There is one thing that a journalist can count on, said a character in Evelyn Waugh’s 1938 novel Scoop: “popularity”. The public always has “a smile and the best of everything for the gentlemen of the press”.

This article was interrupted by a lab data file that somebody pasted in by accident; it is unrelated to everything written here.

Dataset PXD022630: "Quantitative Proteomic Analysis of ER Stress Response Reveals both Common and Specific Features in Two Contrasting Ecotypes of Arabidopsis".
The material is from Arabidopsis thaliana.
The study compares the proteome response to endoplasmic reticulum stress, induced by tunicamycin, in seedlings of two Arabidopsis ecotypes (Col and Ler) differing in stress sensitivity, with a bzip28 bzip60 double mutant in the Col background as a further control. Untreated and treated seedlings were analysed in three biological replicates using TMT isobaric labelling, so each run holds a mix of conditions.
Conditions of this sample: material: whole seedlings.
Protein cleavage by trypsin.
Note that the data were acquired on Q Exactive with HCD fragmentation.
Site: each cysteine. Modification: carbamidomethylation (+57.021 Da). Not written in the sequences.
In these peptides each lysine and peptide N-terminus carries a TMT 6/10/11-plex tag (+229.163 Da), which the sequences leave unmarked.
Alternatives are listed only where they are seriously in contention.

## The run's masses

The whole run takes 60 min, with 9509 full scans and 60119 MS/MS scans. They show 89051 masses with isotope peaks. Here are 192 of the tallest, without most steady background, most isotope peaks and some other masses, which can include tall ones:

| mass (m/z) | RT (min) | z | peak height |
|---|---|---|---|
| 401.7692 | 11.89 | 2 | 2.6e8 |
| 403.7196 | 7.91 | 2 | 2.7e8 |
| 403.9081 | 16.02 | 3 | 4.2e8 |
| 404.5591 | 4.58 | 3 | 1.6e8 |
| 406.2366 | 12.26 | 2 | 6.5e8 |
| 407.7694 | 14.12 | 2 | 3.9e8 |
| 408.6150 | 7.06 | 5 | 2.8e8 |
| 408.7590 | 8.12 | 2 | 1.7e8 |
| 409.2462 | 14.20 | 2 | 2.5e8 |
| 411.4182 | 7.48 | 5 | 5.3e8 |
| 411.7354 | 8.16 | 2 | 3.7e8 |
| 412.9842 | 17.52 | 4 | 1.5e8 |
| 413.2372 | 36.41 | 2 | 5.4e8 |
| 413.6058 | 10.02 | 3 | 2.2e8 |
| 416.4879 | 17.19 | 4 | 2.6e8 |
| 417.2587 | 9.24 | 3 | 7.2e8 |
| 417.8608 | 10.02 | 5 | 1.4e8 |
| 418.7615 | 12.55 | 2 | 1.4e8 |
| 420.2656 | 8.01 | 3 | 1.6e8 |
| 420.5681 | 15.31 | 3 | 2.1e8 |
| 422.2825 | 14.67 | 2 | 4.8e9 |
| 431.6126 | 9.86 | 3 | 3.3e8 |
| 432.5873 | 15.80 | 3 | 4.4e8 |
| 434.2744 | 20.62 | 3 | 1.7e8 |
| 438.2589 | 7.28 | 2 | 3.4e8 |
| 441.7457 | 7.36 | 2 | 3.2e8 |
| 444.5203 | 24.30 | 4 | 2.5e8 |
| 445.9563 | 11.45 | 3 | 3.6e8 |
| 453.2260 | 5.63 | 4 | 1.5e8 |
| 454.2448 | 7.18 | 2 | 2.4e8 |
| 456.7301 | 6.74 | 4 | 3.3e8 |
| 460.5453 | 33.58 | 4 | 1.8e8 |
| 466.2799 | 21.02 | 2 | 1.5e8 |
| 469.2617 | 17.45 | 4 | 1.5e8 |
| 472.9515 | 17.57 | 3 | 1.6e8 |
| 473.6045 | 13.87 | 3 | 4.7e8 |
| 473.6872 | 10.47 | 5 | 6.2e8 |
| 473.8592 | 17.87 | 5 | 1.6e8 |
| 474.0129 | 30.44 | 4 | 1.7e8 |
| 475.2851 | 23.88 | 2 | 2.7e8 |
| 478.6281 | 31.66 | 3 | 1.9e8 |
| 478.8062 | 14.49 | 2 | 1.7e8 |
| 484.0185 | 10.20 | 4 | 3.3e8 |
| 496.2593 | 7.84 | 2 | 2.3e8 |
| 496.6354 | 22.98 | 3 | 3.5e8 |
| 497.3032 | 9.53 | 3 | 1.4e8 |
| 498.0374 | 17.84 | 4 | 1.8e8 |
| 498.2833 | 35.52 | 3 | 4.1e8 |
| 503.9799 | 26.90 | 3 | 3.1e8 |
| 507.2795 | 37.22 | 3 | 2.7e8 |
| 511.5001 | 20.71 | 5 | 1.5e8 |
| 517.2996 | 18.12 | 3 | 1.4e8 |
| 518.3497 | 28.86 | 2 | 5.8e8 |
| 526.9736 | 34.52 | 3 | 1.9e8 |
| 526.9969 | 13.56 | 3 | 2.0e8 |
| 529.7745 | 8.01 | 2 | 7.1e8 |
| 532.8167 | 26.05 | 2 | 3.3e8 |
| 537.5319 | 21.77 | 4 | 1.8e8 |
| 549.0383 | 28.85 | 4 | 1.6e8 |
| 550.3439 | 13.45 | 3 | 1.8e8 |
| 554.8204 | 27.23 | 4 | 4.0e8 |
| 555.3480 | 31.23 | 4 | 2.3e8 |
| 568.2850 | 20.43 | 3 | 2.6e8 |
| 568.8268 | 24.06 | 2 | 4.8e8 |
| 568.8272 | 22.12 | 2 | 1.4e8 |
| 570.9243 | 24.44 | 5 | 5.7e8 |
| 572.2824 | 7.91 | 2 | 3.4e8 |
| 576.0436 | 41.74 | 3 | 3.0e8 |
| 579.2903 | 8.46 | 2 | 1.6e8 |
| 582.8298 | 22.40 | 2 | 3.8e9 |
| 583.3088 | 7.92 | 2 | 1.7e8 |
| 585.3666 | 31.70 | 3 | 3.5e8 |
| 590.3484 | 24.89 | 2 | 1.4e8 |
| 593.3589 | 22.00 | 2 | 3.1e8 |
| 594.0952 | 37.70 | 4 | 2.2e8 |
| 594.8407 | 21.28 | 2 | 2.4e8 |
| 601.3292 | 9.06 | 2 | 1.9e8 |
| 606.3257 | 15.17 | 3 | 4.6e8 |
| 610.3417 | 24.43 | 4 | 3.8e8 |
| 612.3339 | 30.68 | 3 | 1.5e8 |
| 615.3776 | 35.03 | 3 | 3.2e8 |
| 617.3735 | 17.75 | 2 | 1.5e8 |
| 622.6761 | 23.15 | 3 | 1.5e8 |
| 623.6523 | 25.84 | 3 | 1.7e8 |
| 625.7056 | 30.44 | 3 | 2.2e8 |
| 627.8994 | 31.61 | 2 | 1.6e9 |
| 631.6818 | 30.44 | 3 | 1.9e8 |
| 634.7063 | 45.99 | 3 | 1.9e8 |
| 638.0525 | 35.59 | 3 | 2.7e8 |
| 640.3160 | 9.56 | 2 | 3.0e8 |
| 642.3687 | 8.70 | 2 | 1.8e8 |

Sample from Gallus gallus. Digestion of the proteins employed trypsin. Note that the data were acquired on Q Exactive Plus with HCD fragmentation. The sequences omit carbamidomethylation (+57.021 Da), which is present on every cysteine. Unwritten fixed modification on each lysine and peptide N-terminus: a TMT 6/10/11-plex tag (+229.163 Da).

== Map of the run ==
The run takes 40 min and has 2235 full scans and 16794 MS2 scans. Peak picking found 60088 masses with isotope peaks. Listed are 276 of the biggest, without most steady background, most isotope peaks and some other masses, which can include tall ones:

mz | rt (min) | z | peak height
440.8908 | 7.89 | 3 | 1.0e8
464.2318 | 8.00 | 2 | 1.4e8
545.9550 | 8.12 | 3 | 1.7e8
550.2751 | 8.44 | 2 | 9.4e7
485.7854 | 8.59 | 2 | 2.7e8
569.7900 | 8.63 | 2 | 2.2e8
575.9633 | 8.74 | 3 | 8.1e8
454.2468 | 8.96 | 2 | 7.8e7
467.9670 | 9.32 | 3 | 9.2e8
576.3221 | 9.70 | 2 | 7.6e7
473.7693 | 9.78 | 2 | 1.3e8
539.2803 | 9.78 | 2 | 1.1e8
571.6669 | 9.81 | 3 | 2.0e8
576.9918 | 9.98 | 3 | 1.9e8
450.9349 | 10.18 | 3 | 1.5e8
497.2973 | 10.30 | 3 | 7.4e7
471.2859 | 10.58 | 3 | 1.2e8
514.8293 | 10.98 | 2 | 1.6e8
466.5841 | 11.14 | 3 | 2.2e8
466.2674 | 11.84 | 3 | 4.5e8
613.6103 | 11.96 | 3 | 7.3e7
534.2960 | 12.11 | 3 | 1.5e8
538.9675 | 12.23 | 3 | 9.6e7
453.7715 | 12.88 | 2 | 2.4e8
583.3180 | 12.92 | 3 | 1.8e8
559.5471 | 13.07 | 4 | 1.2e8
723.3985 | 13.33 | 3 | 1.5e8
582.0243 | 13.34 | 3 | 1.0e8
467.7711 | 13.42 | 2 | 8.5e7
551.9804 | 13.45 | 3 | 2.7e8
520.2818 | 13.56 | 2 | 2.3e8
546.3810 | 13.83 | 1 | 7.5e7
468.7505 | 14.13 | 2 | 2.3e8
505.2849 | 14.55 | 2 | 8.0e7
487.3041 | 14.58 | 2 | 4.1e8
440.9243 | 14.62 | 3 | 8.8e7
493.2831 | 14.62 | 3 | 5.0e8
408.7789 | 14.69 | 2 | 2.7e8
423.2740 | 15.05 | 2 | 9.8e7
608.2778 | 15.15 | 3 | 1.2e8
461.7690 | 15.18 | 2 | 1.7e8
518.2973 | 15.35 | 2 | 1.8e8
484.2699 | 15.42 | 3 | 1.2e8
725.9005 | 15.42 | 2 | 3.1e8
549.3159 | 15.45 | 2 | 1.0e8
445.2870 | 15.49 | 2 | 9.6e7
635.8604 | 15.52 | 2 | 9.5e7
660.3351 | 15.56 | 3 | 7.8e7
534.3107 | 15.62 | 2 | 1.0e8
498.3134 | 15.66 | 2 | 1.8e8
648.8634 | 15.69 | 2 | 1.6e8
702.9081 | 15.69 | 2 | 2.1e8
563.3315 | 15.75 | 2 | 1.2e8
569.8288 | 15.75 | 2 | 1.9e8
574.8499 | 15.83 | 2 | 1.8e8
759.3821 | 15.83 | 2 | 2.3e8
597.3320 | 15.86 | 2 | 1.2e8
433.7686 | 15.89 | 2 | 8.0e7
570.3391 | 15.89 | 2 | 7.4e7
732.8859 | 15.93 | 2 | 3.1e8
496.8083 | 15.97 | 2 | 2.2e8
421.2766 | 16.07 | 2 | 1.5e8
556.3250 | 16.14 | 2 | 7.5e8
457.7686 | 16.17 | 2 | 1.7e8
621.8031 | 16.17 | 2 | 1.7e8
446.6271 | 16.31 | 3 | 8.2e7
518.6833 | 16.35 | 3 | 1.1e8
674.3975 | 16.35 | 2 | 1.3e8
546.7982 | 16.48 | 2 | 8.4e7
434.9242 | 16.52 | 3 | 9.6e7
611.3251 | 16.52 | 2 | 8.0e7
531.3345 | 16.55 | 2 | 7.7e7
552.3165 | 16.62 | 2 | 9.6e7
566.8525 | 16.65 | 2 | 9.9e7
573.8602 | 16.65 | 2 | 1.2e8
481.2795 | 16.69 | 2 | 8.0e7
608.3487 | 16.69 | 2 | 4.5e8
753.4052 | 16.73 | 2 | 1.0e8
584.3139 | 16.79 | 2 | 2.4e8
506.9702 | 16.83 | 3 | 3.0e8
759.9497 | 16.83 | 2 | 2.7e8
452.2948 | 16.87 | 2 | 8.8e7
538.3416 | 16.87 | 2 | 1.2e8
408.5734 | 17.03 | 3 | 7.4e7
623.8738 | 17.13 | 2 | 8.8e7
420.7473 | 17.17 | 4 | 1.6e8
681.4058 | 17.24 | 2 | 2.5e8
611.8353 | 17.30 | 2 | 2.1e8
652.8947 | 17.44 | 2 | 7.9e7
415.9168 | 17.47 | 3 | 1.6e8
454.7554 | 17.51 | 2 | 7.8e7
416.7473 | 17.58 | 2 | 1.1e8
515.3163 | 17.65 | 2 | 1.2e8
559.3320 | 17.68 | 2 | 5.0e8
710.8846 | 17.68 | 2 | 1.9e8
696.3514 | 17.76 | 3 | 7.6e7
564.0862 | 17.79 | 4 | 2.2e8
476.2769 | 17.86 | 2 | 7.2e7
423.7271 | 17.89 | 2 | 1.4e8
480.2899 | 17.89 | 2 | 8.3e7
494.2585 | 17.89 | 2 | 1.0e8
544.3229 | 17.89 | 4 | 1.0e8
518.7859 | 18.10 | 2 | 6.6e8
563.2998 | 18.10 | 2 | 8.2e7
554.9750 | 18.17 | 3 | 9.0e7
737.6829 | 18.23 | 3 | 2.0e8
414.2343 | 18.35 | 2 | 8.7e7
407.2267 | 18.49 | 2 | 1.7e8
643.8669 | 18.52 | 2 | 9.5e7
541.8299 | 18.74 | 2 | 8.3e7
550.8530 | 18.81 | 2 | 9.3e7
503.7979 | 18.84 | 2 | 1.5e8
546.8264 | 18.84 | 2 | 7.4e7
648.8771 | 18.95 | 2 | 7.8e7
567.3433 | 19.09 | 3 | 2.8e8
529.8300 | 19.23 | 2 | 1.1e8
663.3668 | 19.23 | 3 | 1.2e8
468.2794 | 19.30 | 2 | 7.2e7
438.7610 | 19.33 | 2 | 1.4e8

How times changed, particularly for the Daily Mail. At the turn of the century, the tabloid became the most influential newspaper in Britain, but also the most divisive — thanks to angry headlines such as “Crush the Saboteurs”, “Over 1m Illegals are in Britain” and “Is this a case of bias against men?”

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